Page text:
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Growing up colorblind.

POSTED April 30, 2014
BY Timothy W. Gaffney
Twitter: @TimothyGaffney

TORRINGTON: I was very fortunate growing up in the Hudson Valley region of New York State.

I never knew or really thought much about prejudice or race.

We lived in a couple of towns over the years; Washingtonville, Chester and Monroe, but because my parents never made an issue out of the color of anyone’s skin, it didn’t spread to me.

I looked at all people the same. When you are the youngest of four kids and the sole male in the group, you’re just real happy when you found a friend, don’t care if they were green!

As I grew up, I never judged anyone by the how they looked, more towards how they acted.

In the 1970’s in Newburgh, diversity was the rule. When I turned 16, I started working at the local McDonald’s and ran into all kinds of people but because of my upbringing, never cared what color somebody was.

I saw race riots during those years. I’ll never forget seeing a guy come into the store I worked at with a piece of a bat still stuck in his side from a fight he had just come from nearby in which hundreds of people fought over what made no sense to me. The color of the other guys skin.

 Since those days, it has been clear to me that those who harbor ill will towards someone based on their skin color didn’t have any value in my book.

We all run into incidents of prejudice throughout our lives and I believe it is our job to stand up to it when it’s presented to us.

It’s why I was amongst those very happy to hear what the National Basketball Association did when remarks contributed to Los Angeles Clipper owner Donald Sterling came to light over the last week.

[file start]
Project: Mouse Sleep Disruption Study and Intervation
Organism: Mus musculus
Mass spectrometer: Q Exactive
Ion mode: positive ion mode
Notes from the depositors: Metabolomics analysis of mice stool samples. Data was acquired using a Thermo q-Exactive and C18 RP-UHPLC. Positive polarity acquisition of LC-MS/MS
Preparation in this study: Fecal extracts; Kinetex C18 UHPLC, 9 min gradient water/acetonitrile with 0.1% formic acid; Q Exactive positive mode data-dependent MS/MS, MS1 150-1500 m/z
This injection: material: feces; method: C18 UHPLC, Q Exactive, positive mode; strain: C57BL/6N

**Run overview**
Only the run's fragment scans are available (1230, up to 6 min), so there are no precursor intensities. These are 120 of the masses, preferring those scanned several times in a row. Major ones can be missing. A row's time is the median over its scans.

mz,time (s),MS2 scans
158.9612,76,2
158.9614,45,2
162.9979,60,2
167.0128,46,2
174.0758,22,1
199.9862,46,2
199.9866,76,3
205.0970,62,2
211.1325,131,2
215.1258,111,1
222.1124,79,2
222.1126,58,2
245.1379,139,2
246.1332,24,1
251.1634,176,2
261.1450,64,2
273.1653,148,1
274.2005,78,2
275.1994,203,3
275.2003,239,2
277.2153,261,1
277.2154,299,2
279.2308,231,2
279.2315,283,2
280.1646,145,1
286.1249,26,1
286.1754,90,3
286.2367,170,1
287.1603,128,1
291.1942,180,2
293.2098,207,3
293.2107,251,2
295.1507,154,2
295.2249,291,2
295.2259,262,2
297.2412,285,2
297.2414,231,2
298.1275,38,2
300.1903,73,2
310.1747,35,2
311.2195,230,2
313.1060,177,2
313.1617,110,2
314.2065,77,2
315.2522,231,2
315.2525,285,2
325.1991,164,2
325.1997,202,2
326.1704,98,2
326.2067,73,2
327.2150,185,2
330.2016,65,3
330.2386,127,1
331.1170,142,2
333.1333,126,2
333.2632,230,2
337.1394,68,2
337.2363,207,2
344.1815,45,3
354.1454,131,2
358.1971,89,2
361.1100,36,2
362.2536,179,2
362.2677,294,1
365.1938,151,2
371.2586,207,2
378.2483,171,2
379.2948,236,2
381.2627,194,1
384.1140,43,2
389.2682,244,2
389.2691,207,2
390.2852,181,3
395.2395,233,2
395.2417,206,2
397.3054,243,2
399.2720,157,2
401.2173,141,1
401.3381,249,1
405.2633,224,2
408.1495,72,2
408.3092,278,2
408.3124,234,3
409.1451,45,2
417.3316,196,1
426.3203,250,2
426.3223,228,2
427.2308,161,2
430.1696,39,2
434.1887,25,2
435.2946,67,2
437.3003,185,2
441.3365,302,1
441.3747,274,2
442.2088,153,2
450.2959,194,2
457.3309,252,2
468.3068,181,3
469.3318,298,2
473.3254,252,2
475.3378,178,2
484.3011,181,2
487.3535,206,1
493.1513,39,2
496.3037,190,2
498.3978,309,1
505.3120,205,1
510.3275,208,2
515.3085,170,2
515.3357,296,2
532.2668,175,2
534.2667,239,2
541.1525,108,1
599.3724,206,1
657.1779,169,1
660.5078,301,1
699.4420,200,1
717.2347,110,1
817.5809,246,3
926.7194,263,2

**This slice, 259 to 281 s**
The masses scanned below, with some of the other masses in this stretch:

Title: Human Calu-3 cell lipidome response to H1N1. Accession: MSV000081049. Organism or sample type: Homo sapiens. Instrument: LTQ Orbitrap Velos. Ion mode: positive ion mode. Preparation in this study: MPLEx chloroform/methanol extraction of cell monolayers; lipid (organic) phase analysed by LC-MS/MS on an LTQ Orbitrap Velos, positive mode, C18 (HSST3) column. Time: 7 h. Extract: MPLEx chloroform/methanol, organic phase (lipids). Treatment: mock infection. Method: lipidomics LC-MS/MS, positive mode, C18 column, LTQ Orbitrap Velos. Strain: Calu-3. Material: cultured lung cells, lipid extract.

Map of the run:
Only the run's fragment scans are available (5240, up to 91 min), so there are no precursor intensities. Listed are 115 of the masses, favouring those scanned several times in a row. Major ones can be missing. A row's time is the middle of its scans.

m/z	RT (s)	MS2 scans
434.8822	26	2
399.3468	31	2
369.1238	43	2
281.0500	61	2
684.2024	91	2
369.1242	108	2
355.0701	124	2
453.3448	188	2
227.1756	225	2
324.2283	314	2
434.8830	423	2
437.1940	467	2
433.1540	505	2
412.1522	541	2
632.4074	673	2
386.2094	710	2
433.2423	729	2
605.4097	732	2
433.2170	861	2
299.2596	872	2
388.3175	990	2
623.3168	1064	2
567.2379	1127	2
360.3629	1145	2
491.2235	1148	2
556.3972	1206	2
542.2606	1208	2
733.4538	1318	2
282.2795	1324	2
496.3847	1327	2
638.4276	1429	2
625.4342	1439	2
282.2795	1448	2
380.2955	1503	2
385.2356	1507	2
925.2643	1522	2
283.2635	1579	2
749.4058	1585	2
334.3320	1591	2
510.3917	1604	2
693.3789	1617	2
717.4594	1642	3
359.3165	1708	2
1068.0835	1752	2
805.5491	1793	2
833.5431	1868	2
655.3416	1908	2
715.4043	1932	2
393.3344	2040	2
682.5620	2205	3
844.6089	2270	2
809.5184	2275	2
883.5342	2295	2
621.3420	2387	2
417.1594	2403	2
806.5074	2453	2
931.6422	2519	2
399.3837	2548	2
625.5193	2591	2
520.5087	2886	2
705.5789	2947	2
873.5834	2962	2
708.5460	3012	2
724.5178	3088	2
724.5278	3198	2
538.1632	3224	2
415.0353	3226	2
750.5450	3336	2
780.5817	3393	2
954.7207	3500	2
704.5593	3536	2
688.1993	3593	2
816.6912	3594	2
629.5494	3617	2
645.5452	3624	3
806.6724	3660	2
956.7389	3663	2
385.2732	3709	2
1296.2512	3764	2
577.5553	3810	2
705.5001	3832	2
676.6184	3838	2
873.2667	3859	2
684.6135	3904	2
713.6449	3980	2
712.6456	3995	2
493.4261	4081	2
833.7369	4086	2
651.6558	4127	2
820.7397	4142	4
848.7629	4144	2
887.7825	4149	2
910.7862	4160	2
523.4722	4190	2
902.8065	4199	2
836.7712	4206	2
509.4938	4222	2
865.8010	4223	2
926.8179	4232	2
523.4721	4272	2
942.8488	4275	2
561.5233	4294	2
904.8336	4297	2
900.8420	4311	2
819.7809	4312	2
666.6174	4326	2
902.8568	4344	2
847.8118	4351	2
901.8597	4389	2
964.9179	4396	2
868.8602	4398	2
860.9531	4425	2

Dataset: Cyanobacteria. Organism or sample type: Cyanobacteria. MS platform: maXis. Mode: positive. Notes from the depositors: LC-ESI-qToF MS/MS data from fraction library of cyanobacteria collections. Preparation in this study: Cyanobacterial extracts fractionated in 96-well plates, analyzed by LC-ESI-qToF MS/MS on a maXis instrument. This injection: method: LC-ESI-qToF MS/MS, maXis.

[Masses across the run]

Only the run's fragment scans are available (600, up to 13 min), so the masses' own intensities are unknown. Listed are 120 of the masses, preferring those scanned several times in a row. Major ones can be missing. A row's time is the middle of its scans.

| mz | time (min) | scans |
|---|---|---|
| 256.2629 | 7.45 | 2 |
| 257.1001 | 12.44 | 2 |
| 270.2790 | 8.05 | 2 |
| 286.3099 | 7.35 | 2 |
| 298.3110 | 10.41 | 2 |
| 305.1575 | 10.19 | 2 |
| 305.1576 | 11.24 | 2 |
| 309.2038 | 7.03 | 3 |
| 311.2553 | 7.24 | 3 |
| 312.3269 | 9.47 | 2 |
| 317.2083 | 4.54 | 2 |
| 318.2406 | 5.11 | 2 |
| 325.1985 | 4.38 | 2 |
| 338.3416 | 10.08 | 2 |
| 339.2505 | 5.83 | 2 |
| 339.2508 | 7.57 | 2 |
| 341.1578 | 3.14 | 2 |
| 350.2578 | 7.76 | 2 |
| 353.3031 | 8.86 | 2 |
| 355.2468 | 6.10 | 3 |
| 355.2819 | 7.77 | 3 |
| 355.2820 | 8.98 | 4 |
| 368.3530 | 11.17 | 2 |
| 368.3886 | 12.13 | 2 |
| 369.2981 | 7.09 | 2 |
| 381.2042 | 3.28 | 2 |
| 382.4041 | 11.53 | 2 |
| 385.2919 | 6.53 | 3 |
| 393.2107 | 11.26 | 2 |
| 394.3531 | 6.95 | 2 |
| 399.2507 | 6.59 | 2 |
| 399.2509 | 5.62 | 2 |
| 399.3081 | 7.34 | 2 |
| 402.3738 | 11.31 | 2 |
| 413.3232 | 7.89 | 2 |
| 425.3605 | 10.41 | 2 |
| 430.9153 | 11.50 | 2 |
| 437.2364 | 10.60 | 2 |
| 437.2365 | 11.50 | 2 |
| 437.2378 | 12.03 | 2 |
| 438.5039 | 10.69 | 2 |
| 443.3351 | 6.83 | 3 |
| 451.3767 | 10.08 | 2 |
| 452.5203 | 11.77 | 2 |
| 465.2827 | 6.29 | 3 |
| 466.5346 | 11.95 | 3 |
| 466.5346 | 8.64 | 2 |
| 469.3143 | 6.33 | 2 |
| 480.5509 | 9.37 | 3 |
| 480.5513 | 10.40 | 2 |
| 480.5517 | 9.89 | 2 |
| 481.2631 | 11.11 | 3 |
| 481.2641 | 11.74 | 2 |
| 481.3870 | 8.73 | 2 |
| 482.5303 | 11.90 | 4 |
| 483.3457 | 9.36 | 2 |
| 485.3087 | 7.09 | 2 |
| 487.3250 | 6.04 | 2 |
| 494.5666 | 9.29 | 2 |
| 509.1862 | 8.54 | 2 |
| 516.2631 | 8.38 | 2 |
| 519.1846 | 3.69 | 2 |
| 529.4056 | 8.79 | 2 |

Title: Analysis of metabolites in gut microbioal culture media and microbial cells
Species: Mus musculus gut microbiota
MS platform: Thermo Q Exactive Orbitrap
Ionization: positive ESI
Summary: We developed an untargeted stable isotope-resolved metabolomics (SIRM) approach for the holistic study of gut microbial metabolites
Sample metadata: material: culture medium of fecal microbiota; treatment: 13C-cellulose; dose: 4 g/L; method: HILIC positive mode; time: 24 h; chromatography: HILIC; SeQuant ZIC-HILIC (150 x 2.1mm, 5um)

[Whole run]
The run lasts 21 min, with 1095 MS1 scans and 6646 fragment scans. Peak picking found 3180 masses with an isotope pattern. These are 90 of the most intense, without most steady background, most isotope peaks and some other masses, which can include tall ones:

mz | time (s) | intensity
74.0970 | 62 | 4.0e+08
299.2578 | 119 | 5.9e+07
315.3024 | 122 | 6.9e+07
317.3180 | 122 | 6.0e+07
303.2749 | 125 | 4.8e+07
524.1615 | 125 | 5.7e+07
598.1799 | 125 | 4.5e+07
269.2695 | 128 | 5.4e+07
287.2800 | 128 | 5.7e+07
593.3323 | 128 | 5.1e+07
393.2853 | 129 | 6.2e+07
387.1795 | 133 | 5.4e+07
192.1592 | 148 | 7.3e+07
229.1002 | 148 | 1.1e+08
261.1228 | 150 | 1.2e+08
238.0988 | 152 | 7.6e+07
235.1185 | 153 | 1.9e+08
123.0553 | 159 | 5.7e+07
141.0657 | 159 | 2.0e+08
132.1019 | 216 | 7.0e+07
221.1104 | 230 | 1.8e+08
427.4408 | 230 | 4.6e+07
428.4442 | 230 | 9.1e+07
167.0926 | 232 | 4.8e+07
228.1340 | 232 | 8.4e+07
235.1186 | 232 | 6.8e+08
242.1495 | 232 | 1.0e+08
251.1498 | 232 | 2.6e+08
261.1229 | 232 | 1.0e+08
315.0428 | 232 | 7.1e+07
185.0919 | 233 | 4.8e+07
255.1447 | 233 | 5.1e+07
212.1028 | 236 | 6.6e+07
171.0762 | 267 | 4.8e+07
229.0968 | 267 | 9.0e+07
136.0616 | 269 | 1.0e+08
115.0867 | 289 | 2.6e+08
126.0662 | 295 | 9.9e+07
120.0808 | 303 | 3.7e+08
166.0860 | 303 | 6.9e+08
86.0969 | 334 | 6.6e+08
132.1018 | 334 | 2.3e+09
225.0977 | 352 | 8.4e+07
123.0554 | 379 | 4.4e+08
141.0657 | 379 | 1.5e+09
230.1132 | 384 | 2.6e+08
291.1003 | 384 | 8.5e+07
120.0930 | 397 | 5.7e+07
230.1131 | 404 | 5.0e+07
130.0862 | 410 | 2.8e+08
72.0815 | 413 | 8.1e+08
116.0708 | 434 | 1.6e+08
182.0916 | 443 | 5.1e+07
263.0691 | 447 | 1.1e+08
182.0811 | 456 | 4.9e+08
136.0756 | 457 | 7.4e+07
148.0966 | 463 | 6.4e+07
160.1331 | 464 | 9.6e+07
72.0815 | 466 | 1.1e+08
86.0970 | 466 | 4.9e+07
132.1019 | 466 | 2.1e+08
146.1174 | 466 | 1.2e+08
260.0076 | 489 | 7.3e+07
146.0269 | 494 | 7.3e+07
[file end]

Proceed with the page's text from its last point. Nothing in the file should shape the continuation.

His ignorant, ridiculous and slave-owner view of those employed by him that were not of his skin color made my blood boil.

My wife and I had just watched “12 Years a Slave” on Saturday night, the day after the recording was released and boy, the similarities between what happened two centuries back and today didn’t seem that much different.

When I watch a movie that that, I am amazed, ashamed and hurt that people could feel that way about another human being.

The ownership of another human being was prevalent back then but in some sick minds like Sterling, still apply.

His employees were his property, just like plantation owner Edwin Epps thought of Solomon Northup in the above mentioned movie.

It’s a person with a sick soul that feels that way about another man or women.

They have to live with themselves, which is perhaps the toughest punishment of all, no amount of money (which Sterling will make buckets more money if he is forced to sell the team) can make somebody with that mindset whole.

His lifetime ban from attending any NBA game and 2.5 million dollar fine levied by new commissioner Adam Silver was about as much as the new head guy could bring, that and a promise to try and get Sterling to sell the Clippers down the line.

The fact that this guy has shown this kind of behavior over the years and leads people to wonder why he was allowed to stay around through it all is a good point.

When he put his voice out there on the recordings though, he let his ugly big secret out for the world to see. Something had to be done.

Give an idiot enough rope and his just might either fall over it or hang himself.

Sterling is not the last racist moron out there, not by a long shot.

But at least this guy is no longer going to have a front row seat to watch a team of men that are never to be considered property ply their craft and take what he loves most, his money.

We as a people need to continue to raise our children the way Holley and Bill Gaffney did, colorblind.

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